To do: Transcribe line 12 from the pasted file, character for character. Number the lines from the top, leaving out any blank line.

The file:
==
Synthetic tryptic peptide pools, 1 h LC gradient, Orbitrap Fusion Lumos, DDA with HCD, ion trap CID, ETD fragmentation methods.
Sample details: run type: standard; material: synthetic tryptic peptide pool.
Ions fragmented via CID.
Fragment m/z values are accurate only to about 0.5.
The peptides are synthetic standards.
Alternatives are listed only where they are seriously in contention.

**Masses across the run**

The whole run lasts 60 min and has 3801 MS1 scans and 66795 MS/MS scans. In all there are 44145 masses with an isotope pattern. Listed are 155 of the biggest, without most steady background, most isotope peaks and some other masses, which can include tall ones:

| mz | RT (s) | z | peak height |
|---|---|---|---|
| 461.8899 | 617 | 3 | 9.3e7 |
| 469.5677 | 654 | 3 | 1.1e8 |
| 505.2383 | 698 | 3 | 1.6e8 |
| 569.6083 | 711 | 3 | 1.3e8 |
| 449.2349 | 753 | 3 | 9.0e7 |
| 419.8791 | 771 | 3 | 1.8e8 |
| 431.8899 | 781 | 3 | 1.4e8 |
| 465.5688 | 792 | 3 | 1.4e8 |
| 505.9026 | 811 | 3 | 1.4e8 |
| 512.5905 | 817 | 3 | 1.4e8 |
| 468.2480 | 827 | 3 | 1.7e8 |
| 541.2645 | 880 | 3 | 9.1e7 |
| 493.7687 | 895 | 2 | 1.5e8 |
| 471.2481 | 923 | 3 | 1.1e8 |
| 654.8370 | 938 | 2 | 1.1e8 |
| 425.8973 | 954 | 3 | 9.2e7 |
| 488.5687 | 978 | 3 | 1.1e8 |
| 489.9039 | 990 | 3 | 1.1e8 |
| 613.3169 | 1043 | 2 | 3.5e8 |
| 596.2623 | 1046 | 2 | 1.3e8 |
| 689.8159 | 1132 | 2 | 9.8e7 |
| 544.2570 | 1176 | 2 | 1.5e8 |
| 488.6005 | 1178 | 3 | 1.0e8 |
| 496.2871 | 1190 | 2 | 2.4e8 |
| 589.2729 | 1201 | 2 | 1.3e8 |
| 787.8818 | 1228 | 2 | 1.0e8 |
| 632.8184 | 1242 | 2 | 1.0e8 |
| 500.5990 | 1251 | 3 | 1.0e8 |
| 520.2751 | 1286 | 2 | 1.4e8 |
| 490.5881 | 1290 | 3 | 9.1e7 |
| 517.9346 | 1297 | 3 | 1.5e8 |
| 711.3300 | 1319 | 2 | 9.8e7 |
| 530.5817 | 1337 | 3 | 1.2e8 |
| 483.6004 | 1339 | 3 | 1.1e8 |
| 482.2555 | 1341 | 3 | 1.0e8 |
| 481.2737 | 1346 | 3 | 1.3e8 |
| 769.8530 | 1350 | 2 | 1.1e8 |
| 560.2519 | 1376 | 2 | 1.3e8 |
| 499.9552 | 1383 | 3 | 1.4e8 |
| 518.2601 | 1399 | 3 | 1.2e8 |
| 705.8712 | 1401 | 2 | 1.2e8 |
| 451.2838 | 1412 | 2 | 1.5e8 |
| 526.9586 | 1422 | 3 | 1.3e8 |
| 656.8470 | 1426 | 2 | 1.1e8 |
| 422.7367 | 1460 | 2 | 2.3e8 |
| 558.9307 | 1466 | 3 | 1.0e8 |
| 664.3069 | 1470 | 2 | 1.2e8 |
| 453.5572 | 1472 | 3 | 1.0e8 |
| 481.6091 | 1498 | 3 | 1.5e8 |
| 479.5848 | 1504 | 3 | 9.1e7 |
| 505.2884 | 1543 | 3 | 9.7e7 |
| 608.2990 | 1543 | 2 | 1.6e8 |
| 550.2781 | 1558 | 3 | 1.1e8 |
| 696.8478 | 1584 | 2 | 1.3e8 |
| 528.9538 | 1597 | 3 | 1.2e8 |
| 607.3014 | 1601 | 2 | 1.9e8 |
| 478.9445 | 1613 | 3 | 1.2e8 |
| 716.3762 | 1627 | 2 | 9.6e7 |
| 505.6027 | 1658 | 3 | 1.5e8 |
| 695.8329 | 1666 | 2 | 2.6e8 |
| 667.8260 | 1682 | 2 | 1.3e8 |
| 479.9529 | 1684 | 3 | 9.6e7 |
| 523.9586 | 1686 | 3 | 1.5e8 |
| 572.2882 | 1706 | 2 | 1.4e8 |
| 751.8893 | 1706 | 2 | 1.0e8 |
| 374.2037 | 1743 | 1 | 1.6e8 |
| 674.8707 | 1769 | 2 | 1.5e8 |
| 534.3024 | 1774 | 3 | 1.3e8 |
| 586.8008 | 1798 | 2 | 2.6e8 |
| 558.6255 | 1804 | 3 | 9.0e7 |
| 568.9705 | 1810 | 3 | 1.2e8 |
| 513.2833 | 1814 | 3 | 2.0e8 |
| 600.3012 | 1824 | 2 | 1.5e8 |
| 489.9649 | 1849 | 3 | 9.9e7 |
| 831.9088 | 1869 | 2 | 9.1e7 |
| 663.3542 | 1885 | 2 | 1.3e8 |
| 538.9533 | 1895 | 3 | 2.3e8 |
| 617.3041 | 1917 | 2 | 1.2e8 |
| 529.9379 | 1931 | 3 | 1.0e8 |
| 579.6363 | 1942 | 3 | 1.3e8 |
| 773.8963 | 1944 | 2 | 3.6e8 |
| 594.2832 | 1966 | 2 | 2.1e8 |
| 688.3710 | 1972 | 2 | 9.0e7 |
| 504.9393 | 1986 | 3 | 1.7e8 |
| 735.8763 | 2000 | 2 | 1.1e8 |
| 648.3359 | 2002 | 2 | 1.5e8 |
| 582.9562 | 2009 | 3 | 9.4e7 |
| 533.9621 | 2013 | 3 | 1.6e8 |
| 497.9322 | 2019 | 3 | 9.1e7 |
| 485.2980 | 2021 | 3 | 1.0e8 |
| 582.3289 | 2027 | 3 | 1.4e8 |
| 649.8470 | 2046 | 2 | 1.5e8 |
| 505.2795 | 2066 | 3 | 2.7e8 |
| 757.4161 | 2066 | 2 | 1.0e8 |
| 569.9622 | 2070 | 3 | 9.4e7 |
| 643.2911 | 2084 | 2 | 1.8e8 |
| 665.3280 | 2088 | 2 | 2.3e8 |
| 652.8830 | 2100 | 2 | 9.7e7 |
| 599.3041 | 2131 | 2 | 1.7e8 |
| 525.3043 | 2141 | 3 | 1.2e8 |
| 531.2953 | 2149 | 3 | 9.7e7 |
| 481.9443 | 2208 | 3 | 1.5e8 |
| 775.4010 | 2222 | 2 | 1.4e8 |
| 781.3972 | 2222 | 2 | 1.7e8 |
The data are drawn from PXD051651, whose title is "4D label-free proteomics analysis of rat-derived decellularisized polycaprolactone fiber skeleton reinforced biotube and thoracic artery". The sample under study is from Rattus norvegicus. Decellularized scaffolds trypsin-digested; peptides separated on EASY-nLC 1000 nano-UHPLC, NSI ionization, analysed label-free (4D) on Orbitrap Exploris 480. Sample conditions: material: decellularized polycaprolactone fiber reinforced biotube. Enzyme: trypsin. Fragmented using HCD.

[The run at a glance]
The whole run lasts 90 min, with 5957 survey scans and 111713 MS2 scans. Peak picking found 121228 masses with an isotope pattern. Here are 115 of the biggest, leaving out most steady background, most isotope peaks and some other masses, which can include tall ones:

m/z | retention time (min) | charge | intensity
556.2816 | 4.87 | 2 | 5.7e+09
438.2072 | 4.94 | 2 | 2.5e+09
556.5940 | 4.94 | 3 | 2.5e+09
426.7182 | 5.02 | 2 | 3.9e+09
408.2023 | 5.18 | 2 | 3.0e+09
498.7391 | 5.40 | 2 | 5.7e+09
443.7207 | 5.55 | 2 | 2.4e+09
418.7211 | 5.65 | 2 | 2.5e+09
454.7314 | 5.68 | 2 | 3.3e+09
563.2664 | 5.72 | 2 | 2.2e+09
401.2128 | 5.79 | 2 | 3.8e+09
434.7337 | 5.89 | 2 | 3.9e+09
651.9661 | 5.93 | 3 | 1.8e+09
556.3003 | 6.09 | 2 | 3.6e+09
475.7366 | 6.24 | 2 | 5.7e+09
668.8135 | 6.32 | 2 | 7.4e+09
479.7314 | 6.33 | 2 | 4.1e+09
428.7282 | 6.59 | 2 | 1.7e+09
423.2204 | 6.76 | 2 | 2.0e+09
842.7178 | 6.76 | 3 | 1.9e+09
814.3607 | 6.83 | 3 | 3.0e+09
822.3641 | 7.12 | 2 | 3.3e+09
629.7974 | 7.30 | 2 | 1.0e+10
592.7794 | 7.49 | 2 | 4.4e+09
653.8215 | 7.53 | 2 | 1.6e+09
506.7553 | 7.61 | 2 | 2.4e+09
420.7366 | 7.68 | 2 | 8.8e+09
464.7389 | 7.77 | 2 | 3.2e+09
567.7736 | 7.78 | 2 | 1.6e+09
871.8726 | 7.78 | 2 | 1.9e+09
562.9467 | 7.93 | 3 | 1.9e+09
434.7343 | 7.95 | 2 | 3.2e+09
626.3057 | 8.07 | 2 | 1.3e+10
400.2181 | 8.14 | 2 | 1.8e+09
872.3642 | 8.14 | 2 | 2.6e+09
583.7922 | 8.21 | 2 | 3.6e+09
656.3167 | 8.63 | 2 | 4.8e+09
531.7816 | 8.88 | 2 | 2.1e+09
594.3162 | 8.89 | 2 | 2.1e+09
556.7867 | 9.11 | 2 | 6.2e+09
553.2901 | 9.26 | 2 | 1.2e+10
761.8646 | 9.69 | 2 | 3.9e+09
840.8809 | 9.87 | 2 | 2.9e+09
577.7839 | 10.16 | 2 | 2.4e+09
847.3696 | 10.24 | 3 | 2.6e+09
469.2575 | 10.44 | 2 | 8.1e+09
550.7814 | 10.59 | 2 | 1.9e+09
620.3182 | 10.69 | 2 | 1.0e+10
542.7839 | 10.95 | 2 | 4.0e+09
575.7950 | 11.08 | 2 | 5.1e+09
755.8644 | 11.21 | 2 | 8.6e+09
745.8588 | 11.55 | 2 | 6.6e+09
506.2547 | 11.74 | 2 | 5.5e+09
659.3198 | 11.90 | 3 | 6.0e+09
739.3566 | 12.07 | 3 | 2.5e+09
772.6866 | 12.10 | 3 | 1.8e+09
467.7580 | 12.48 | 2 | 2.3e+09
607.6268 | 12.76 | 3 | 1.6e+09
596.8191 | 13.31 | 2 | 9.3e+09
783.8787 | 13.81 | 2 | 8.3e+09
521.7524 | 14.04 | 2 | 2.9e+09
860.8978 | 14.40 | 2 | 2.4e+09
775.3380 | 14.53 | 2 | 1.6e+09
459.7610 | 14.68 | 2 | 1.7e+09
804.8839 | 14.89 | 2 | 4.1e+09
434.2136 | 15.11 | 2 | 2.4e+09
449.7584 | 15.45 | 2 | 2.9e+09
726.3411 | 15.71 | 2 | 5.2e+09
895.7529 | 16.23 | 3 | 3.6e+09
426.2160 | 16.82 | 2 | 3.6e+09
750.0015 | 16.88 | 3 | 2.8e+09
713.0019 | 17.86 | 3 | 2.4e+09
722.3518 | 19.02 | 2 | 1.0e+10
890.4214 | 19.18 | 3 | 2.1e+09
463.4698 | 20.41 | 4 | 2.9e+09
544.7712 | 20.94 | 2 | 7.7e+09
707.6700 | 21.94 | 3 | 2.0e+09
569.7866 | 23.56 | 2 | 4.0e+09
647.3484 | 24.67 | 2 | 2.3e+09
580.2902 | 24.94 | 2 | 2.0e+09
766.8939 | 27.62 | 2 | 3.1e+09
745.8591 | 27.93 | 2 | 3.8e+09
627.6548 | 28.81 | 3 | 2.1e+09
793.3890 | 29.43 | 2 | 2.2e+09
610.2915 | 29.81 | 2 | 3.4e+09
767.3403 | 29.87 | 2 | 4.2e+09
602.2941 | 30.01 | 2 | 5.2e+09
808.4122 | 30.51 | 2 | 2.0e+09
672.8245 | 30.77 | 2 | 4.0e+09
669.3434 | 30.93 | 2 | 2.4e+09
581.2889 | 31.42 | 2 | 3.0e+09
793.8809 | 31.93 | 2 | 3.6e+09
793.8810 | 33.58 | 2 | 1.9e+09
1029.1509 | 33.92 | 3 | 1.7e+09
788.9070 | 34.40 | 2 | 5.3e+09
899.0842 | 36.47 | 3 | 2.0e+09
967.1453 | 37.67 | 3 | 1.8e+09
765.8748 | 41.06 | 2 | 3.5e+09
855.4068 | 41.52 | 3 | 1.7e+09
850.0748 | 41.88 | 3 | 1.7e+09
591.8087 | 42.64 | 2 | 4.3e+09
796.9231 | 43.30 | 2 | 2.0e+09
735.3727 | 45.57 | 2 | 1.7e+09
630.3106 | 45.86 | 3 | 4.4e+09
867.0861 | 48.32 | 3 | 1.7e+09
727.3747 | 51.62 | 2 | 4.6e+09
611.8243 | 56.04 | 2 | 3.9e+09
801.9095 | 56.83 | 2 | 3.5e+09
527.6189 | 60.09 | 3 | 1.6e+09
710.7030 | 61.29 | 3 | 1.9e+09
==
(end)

| 469.5677 | 654 | 3 | 1.1e8 |